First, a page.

Certifiably Robust Interpretation in Deep Learning
Although gradient-based saliency maps are popular methods for deep learning interpretation, they can be extremely vulnerable to adversarial attacks. This is worrisome especially due to the lack of practical defenses for protecting deep learning interpretations against attacks. In this paper, we address this problem and provide two defense methods for deep learning interpretation. First, we show that a sparsified version of the popular SmoothGrad method, which computes the average saliency maps over random perturbations of the input, is certifiably robust against adversarial perturbations. We obtain this result by extending recent bounds for certifiably robust smooth classifiers to the interpretation setting. Experiments on ImageNet samples validate our theory. Second, we introduce an adversarial training approach to further robustify deep learning interpretation by adding a regularization term to penalize the inconsistency of saliency maps between normal and crafted adversarial samples. Empirically, we observe that this approach not only improves the robustness of deep learning interpretation to adversarial attacks, but it also improves the quality of the gradient-based saliency maps.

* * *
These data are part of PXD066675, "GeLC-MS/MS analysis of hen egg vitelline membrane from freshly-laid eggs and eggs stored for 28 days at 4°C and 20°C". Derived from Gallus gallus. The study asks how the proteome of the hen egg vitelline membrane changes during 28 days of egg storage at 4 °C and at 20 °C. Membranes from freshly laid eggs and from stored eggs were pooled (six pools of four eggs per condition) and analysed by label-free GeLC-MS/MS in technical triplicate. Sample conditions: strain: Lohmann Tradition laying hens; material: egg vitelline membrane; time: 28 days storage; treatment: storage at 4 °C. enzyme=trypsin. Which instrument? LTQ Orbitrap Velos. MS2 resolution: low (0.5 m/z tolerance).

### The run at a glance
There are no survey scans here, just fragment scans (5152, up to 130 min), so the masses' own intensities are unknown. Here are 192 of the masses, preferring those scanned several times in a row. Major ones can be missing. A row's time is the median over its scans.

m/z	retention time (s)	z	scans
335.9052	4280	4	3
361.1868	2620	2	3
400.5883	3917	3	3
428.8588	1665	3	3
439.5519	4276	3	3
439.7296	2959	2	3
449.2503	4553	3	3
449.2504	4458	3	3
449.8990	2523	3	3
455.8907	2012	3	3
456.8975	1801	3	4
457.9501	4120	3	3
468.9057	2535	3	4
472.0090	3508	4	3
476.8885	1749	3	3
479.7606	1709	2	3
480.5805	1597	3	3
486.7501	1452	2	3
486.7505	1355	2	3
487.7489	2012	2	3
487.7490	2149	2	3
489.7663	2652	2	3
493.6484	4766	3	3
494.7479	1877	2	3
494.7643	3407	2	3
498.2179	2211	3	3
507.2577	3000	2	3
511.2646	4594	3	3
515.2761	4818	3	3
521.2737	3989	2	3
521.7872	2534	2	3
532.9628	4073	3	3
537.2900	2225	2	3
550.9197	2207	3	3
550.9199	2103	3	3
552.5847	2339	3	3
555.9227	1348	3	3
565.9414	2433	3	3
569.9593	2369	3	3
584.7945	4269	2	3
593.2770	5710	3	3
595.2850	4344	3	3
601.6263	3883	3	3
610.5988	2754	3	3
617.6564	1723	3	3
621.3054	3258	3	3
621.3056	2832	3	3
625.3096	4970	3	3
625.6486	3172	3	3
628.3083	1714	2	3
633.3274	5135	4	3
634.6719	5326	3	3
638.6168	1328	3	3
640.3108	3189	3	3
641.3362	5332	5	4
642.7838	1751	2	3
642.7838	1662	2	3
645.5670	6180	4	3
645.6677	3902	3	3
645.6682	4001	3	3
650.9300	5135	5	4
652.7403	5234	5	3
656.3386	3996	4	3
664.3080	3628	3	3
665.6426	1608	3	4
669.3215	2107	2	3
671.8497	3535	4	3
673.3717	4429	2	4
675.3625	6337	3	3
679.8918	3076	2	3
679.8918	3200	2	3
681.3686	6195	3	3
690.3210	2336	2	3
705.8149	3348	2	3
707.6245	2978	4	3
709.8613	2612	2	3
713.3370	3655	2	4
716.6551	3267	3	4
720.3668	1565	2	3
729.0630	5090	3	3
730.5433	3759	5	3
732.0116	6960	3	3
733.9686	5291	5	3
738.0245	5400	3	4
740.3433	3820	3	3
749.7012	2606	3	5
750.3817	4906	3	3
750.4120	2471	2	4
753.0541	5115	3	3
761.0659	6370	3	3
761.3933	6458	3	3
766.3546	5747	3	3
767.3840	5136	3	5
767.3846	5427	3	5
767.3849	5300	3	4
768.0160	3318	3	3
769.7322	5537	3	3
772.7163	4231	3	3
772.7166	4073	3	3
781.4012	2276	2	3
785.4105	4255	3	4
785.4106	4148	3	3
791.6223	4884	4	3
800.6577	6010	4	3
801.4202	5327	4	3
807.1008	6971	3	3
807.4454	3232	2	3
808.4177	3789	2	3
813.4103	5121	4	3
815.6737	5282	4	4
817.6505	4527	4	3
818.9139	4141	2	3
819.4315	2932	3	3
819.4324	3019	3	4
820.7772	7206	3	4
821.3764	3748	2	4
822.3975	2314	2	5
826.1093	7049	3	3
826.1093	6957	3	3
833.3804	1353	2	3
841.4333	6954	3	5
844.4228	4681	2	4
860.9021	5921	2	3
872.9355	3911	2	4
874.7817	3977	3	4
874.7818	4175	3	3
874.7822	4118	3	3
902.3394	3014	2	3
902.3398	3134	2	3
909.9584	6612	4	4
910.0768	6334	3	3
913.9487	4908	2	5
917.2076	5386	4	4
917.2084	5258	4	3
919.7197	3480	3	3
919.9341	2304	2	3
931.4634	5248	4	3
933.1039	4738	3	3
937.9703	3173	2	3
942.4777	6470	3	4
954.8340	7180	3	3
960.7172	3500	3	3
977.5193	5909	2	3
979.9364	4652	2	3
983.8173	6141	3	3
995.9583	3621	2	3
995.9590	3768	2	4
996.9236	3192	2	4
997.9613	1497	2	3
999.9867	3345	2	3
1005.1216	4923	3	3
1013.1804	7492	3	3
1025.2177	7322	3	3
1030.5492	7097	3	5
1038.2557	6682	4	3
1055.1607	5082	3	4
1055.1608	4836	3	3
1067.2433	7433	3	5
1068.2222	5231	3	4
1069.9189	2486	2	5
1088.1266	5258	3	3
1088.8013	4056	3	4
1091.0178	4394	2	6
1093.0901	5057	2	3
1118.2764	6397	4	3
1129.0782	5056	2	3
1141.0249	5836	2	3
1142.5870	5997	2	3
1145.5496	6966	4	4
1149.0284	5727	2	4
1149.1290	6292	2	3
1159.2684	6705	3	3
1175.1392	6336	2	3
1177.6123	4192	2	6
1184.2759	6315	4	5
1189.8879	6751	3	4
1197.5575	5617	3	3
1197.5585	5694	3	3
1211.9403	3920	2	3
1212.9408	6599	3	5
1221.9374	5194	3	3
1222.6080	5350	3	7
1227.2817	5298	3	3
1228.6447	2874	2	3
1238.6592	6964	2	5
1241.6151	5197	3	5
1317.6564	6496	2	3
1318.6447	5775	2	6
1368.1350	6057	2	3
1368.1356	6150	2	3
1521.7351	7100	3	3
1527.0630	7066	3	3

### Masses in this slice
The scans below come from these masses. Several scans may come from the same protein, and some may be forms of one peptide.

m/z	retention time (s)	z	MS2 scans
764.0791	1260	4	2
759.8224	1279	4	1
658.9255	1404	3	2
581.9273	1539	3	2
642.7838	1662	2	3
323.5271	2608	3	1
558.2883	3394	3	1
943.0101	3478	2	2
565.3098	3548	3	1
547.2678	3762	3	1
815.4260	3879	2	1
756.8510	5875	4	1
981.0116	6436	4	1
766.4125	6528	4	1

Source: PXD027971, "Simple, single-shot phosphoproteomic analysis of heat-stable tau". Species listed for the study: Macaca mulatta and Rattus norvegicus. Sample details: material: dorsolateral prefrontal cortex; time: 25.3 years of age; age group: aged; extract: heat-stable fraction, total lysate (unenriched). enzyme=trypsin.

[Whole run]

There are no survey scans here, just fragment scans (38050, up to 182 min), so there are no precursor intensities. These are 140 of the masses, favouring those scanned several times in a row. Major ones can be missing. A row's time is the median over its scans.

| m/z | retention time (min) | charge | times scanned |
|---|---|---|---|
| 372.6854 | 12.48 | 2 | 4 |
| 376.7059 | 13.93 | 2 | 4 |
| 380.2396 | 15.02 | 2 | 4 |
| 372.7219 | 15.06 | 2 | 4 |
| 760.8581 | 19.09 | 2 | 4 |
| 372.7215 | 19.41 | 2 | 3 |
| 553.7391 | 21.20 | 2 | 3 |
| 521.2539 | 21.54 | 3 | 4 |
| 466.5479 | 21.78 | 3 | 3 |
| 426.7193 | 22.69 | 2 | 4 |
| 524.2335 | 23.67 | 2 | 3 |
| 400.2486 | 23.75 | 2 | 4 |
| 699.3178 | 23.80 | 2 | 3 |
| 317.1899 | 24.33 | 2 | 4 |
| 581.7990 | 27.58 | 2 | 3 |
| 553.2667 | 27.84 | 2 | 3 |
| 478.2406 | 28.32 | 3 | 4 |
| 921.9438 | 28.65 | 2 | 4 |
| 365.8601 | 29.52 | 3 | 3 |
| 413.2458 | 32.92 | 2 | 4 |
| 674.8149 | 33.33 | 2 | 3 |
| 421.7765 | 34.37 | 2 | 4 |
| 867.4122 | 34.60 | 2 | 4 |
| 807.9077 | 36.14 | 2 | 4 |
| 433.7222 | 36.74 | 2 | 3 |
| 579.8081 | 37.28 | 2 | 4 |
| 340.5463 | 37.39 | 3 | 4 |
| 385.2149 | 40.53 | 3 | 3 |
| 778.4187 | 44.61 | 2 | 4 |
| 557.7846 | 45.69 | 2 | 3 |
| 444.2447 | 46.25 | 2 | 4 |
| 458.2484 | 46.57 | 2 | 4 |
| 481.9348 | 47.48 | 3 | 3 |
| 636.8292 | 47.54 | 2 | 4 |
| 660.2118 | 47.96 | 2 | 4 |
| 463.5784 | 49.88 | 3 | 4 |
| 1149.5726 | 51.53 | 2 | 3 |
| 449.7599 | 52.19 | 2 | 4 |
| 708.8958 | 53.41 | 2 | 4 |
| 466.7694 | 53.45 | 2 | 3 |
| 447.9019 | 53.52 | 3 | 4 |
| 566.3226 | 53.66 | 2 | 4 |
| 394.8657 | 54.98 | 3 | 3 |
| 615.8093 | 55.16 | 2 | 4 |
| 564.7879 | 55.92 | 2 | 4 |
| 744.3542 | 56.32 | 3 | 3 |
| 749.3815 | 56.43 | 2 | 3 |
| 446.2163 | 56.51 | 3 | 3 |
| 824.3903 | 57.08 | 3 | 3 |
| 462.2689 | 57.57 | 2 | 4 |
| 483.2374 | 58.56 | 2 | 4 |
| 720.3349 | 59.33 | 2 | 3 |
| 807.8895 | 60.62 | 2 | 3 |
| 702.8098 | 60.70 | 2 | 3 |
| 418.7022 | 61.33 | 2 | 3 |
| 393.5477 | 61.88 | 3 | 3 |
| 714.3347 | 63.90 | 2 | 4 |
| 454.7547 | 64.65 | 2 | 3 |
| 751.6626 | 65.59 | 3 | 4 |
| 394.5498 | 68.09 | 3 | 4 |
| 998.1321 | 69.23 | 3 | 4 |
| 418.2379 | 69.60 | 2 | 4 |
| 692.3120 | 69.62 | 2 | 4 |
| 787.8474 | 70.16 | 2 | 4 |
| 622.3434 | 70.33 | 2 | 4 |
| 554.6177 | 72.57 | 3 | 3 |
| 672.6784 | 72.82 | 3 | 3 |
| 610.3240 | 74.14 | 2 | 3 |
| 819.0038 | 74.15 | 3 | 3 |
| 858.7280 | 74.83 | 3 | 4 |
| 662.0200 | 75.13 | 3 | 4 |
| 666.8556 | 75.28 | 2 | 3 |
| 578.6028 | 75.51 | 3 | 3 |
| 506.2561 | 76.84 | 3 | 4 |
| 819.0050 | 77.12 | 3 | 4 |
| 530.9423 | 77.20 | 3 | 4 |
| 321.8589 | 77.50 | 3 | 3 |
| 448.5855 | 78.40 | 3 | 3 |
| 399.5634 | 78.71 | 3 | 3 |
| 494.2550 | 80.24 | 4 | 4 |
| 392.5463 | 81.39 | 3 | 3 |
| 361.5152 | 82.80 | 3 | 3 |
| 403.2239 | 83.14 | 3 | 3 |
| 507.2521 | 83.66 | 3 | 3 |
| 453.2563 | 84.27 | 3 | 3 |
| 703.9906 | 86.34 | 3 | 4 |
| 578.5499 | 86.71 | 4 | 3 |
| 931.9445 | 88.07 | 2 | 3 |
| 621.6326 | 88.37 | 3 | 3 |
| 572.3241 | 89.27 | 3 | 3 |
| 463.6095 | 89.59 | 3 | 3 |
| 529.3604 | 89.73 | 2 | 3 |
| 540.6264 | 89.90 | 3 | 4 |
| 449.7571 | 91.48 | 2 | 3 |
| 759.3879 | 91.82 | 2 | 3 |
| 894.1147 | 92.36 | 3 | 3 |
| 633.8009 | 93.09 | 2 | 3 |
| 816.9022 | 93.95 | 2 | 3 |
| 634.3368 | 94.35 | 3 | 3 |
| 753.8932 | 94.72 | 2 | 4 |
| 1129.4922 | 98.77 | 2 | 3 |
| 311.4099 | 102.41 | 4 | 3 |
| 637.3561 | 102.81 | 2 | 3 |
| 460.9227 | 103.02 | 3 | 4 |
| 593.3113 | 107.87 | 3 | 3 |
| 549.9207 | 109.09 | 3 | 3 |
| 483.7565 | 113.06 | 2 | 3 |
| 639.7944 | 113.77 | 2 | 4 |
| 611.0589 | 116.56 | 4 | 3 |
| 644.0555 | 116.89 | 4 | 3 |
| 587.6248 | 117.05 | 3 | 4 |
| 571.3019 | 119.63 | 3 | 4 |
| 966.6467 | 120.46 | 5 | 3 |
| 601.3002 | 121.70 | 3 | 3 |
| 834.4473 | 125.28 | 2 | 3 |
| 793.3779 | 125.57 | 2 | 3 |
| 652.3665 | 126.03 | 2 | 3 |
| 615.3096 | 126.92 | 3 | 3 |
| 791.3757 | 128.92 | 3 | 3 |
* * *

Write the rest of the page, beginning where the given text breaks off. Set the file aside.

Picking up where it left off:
The growing use of deep learning in many sensitive areas like autonomous driving, medicine, finance and even the legal system ([1, 2, 3, 4]) raises concerns about human trust in machine learning systems. Therefore, having interpretations for why certain predictions are made is critical for establishing trust between users and the machine learning system.
In the last couple of years, several approaches have been proposed for interpreting neural network outputs ([5, 6, 7, 8, 9]). Specifically,  computes the elementwise absolute value of the gradient of the largest class score with respect to the input. To define some notation, let be this most basic form of the gradient-based saliency map, for an input image . For simplicity, we also assume that elements of have been linearly normalized to be between and . represents, to a first order linear approximation, the importance of each pixel in determining the class label (see Figure 1-a). Numerous variations of this method have been introduced in the last couple of years which we review in the appendix.